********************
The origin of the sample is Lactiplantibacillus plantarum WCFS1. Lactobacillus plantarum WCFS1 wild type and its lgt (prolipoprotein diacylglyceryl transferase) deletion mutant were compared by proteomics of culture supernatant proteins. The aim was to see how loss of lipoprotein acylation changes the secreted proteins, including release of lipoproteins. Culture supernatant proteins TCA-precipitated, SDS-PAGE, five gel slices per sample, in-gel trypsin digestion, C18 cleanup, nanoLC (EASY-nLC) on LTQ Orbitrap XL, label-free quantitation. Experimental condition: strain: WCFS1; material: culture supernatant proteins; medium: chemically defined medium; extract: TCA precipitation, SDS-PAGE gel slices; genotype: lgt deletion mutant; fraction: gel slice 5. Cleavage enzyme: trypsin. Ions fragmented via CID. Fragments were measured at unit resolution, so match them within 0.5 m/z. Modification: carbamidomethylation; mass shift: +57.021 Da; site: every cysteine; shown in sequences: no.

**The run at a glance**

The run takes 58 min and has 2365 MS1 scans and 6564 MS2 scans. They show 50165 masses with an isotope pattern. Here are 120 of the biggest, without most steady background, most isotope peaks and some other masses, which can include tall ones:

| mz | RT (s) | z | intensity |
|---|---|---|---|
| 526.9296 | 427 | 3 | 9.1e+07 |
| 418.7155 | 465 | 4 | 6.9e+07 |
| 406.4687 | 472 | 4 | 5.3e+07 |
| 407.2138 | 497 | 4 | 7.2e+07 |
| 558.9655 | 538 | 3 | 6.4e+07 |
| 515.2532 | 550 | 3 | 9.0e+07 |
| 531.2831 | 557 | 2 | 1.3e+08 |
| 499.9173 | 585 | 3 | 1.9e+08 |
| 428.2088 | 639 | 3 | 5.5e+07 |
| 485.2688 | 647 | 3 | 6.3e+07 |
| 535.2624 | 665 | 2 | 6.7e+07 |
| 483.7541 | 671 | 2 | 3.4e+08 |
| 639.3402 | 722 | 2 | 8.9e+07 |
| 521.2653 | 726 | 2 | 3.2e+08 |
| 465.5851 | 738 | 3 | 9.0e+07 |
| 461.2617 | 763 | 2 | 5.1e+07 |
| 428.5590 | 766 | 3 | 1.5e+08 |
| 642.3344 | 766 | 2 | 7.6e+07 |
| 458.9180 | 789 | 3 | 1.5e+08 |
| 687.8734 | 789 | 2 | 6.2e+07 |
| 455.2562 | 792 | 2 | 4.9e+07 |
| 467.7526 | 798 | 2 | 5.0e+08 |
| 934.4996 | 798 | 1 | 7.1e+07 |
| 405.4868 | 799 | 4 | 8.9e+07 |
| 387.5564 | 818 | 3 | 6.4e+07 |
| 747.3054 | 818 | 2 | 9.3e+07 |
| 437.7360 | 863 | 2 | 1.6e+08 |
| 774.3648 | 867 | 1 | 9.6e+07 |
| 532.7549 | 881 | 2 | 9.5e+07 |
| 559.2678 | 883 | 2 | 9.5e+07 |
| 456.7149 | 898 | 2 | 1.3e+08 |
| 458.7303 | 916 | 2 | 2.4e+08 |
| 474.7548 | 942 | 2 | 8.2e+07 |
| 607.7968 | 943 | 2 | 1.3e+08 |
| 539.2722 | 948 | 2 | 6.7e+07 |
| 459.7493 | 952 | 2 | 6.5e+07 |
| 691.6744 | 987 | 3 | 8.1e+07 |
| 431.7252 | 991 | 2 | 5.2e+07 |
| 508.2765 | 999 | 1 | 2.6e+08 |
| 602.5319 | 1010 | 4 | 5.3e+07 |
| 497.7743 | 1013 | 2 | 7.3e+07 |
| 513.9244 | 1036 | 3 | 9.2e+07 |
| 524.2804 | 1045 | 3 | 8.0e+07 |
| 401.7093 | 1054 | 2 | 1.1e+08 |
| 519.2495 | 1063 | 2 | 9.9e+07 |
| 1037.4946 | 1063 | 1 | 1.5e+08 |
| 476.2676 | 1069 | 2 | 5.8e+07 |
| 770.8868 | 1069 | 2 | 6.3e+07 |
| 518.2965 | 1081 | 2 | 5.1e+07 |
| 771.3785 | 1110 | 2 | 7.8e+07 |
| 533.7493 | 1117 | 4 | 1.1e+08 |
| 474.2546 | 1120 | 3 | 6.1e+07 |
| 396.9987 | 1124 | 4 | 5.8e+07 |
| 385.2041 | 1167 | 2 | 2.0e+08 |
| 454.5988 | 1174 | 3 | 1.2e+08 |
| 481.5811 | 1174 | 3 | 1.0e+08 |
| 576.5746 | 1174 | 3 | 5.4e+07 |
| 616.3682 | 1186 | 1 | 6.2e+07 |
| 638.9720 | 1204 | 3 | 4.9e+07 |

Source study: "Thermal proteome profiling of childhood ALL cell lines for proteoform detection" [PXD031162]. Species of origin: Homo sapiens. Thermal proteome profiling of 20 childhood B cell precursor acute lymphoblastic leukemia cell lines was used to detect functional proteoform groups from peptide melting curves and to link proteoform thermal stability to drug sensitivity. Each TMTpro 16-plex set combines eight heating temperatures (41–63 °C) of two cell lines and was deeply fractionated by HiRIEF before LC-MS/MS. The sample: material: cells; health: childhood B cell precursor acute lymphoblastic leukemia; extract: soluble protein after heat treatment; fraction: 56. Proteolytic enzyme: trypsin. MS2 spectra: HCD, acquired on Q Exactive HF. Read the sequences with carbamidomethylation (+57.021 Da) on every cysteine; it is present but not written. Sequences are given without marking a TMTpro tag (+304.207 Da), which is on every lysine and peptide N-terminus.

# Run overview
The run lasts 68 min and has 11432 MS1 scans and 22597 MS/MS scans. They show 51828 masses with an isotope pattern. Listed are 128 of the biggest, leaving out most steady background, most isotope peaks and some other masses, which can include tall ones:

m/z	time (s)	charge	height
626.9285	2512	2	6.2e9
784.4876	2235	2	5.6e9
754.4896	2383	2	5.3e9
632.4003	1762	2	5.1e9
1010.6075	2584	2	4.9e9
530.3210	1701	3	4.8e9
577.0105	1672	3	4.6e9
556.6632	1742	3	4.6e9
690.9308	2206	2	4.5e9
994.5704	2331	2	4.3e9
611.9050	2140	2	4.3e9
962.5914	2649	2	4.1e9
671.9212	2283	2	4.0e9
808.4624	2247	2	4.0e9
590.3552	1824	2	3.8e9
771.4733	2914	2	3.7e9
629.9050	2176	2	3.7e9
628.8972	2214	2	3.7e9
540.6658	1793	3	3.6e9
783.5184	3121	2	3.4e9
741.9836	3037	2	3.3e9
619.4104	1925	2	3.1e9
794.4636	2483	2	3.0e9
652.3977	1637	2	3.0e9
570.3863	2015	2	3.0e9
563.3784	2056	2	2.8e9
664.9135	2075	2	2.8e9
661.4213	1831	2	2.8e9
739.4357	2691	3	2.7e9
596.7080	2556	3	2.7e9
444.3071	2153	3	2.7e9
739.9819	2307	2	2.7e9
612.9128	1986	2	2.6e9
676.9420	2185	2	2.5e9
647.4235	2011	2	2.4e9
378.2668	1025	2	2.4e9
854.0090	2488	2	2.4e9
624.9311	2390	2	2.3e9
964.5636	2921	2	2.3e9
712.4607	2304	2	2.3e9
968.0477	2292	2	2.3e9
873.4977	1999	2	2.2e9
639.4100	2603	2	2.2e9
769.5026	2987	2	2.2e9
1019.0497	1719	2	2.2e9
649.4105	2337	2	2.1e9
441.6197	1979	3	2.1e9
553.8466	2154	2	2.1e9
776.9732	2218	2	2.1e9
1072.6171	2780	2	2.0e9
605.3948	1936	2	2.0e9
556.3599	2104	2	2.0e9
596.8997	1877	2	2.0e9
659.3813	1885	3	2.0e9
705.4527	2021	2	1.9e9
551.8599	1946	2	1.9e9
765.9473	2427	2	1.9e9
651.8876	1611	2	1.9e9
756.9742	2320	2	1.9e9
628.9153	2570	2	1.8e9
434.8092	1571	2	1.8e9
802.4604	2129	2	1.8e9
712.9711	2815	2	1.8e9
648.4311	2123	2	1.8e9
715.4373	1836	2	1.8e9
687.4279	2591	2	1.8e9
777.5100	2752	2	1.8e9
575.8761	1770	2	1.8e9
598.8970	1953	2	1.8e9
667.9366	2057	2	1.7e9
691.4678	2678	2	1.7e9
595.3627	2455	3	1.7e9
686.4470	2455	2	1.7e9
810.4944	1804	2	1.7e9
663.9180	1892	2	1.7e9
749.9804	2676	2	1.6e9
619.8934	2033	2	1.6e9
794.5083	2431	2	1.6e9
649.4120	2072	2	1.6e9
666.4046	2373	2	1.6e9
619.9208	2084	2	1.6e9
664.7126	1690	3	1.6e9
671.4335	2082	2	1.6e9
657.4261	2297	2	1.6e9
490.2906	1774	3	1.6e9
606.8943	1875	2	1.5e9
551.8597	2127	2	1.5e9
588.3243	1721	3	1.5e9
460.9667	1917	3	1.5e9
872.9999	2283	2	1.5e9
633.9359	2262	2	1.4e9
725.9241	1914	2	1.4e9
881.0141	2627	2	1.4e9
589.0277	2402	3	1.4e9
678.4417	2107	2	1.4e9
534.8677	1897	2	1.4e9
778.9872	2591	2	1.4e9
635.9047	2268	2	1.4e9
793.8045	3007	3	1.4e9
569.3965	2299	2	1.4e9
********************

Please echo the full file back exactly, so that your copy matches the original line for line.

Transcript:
The origin of the sample is Lactiplantibacillus plantarum WCFS1. Lactobacillus plantarum WCFS1 wild type and its lgt (prolipoprotein diacylglyceryl transferase) deletion mutant were compared by proteomics of culture supernatant proteins. The aim was to see how loss of lipoprotein acylation changes the secreted proteins, including release of lipoproteins. Culture supernatant proteins TCA-precipitated, SDS-PAGE, five gel slices per sample, in-gel trypsin digestion, C18 cleanup, nanoLC (EASY-nLC) on LTQ Orbitrap XL, label-free quantitation. Experimental condition: strain: WCFS1; material: culture supernatant proteins; medium: chemically defined medium; extract: TCA precipitation, SDS-PAGE gel slices; genotype: lgt deletion mutant; fraction: gel slice 5. Cleavage enzyme: trypsin. Ions fragmented via CID. Fragments were measured at unit resolution, so match them within 0.5 m/z. Modification: carbamidomethylation; mass shift: +57.021 Da; site: every cysteine; shown in sequences: no.

**The run at a glance**

The run takes 58 min and has 2365 MS1 scans and 6564 MS2 scans. They show 50165 masses with an isotope pattern. Here are 120 of the biggest, without most steady background, most isotope peaks and some other masses, which can include tall ones:

| mz | RT (s) | z | intensity |
|---|---|---|---|
| 526.9296 | 427 | 3 | 9.1e+07 |
| 418.7155 | 465 | 4 | 6.9e+07 |
| 406.4687 | 472 | 4 | 5.3e+07 |
| 407.2138 | 497 | 4 | 7.2e+07 |
| 558.9655 | 538 | 3 | 6.4e+07 |
| 515.2532 | 550 | 3 | 9.0e+07 |
| 531.2831 | 557 | 2 | 1.3e+08 |
| 499.9173 | 585 | 3 | 1.9e+08 |
| 428.2088 | 639 | 3 | 5.5e+07 |
| 485.2688 | 647 | 3 | 6.3e+07 |
| 535.2624 | 665 | 2 | 6.7e+07 |
| 483.7541 | 671 | 2 | 3.4e+08 |
| 639.3402 | 722 | 2 | 8.9e+07 |
| 521.2653 | 726 | 2 | 3.2e+08 |
| 465.5851 | 738 | 3 | 9.0e+07 |
| 461.2617 | 763 | 2 | 5.1e+07 |
| 428.5590 | 766 | 3 | 1.5e+08 |
| 642.3344 | 766 | 2 | 7.6e+07 |
| 458.9180 | 789 | 3 | 1.5e+08 |
| 687.8734 | 789 | 2 | 6.2e+07 |
| 455.2562 | 792 | 2 | 4.9e+07 |
| 467.7526 | 798 | 2 | 5.0e+08 |
| 934.4996 | 798 | 1 | 7.1e+07 |
| 405.4868 | 799 | 4 | 8.9e+07 |
| 387.5564 | 818 | 3 | 6.4e+07 |
| 747.3054 | 818 | 2 | 9.3e+07 |
| 437.7360 | 863 | 2 | 1.6e+08 |
| 774.3648 | 867 | 1 | 9.6e+07 |
| 532.7549 | 881 | 2 | 9.5e+07 |
| 559.2678 | 883 | 2 | 9.5e+07 |
| 456.7149 | 898 | 2 | 1.3e+08 |
| 458.7303 | 916 | 2 | 2.4e+08 |
| 474.7548 | 942 | 2 | 8.2e+07 |
| 607.7968 | 943 | 2 | 1.3e+08 |
| 539.2722 | 948 | 2 | 6.7e+07 |
| 459.7493 | 952 | 2 | 6.5e+07 |
| 691.6744 | 987 | 3 | 8.1e+07 |
| 431.7252 | 991 | 2 | 5.2e+07 |
| 508.2765 | 999 | 1 | 2.6e+08 |
| 602.5319 | 1010 | 4 | 5.3e+07 |
| 497.7743 | 1013 | 2 | 7.3e+07 |
| 513.9244 | 1036 | 3 | 9.2e+07 |
| 524.2804 | 1045 | 3 | 8.0e+07 |
| 401.7093 | 1054 | 2 | 1.1e+08 |
| 519.2495 | 1063 | 2 | 9.9e+07 |
| 1037.4946 | 1063 | 1 | 1.5e+08 |
| 476.2676 | 1069 | 2 | 5.8e+07 |
| 770.8868 | 1069 | 2 | 6.3e+07 |
| 518.2965 | 1081 | 2 | 5.1e+07 |
| 771.3785 | 1110 | 2 | 7.8e+07 |
| 533.7493 | 1117 | 4 | 1.1e+08 |
| 474.2546 | 1120 | 3 | 6.1e+07 |
| 396.9987 | 1124 | 4 | 5.8e+07 |
| 385.2041 | 1167 | 2 | 2.0e+08 |
| 454.5988 | 1174 | 3 | 1.2e+08 |
| 481.5811 | 1174 | 3 | 1.0e+08 |
| 576.5746 | 1174 | 3 | 5.4e+07 |
| 616.3682 | 1186 | 1 | 6.2e+07 |
| 638.9720 | 1204 | 3 | 4.9e+07 |

Source study: "Thermal proteome profiling of childhood ALL cell lines for proteoform detection" [PXD031162]. Species of origin: Homo sapiens. Thermal proteome profiling of 20 childhood B cell precursor acute lymphoblastic leukemia cell lines was used to detect functional proteoform groups from peptide melting curves and to link proteoform thermal stability to drug sensitivity. Each TMTpro 16-plex set combines eight heating temperatures (41–63 °C) of two cell lines and was deeply fractionated by HiRIEF before LC-MS/MS. The sample: material: cells; health: childhood B cell precursor acute lymphoblastic leukemia; extract: soluble protein after heat treatment; fraction: 56. Proteolytic enzyme: trypsin. MS2 spectra: HCD, acquired on Q Exactive HF. Read the sequences with carbamidomethylation (+57.021 Da) on every cysteine; it is present but not written. Sequences are given without marking a TMTpro tag (+304.207 Da), which is on every lysine and peptide N-terminus.

# Run overview
The run lasts 68 min and has 11432 MS1 scans and 22597 MS/MS scans. They show 51828 masses with an isotope pattern. Listed are 128 of the biggest, leaving out most steady background, most isotope peaks and some other masses, which can include tall ones:

m/z	time (s)	charge	height
626.9285	2512	2	6.2e9
784.4876	2235	2	5.6e9
754.4896	2383	2	5.3e9
632.4003	1762	2	5.1e9
1010.6075	2584	2	4.9e9
530.3210	1701	3	4.8e9
577.0105	1672	3	4.6e9
556.6632	1742	3	4.6e9
690.9308	2206	2	4.5e9
994.5704	2331	2	4.3e9
611.9050	2140	2	4.3e9
962.5914	2649	2	4.1e9
671.9212	2283	2	4.0e9
808.4624	2247	2	4.0e9
590.3552	1824	2	3.8e9
771.4733	2914	2	3.7e9
629.9050	2176	2	3.7e9
628.8972	2214	2	3.7e9
540.6658	1793	3	3.6e9
783.5184	3121	2	3.4e9
741.9836	3037	2	3.3e9
619.4104	1925	2	3.1e9
794.4636	2483	2	3.0e9
652.3977	1637	2	3.0e9
570.3863	2015	2	3.0e9
563.3784	2056	2	2.8e9
664.9135	2075	2	2.8e9
661.4213	1831	2	2.8e9
739.4357	2691	3	2.7e9
596.7080	2556	3	2.7e9
444.3071	2153	3	2.7e9
739.9819	2307	2	2.7e9
612.9128	1986	2	2.6e9
676.9420	2185	2	2.5e9
647.4235	2011	2	2.4e9
378.2668	1025	2	2.4e9
854.0090	2488	2	2.4e9
624.9311	2390	2	2.3e9
964.5636	2921	2	2.3e9
712.4607	2304	2	2.3e9
968.0477	2292	2	2.3e9
873.4977	1999	2	2.2e9
639.4100	2603	2	2.2e9
769.5026	2987	2	2.2e9
1019.0497	1719	2	2.2e9
649.4105	2337	2	2.1e9
441.6197	1979	3	2.1e9
553.8466	2154	2	2.1e9
776.9732	2218	2	2.1e9
1072.6171	2780	2	2.0e9
605.3948	1936	2	2.0e9
556.3599	2104	2	2.0e9
596.8997	1877	2	2.0e9
659.3813	1885	3	2.0e9
705.4527	2021	2	1.9e9
551.8599	1946	2	1.9e9
765.9473	2427	2	1.9e9
651.8876	1611	2	1.9e9
756.9742	2320	2	1.9e9
628.9153	2570	2	1.8e9
434.8092	1571	2	1.8e9
802.4604	2129	2	1.8e9
712.9711	2815	2	1.8e9
648.4311	2123	2	1.8e9
715.4373	1836	2	1.8e9
687.4279	2591	2	1.8e9
777.5100	2752	2	1.8e9
575.8761	1770	2	1.8e9
598.8970	1953	2	1.8e9
667.9366	2057	2	1.7e9
691.4678	2678	2	1.7e9
595.3627	2455	3	1.7e9
686.4470	2455	2	1.7e9
810.4944	1804	2	1.7e9
663.9180	1892	2	1.7e9
749.9804	2676	2	1.6e9
619.8934	2033	2	1.6e9
794.5083	2431	2	1.6e9
649.4120	2072	2	1.6e9
666.4046	2373	2	1.6e9
619.9208	2084	2	1.6e9
664.7126	1690	3	1.6e9
671.4335	2082	2	1.6e9
657.4261	2297	2	1.6e9
490.2906	1774	3	1.6e9
606.8943	1875	2	1.5e9
551.8597	2127	2	1.5e9
588.3243	1721	3	1.5e9
460.9667	1917	3	1.5e9
872.9999	2283	2	1.5e9
633.9359	2262	2	1.4e9
725.9241	1914	2	1.4e9
881.0141	2627	2	1.4e9
589.0277	2402	3	1.4e9
678.4417	2107	2	1.4e9
534.8677	1897	2	1.4e9
778.9872	2591	2	1.4e9
635.9047	2268	2	1.4e9
793.8045	3007	3	1.4e9
569.3965	2299	2	1.4e9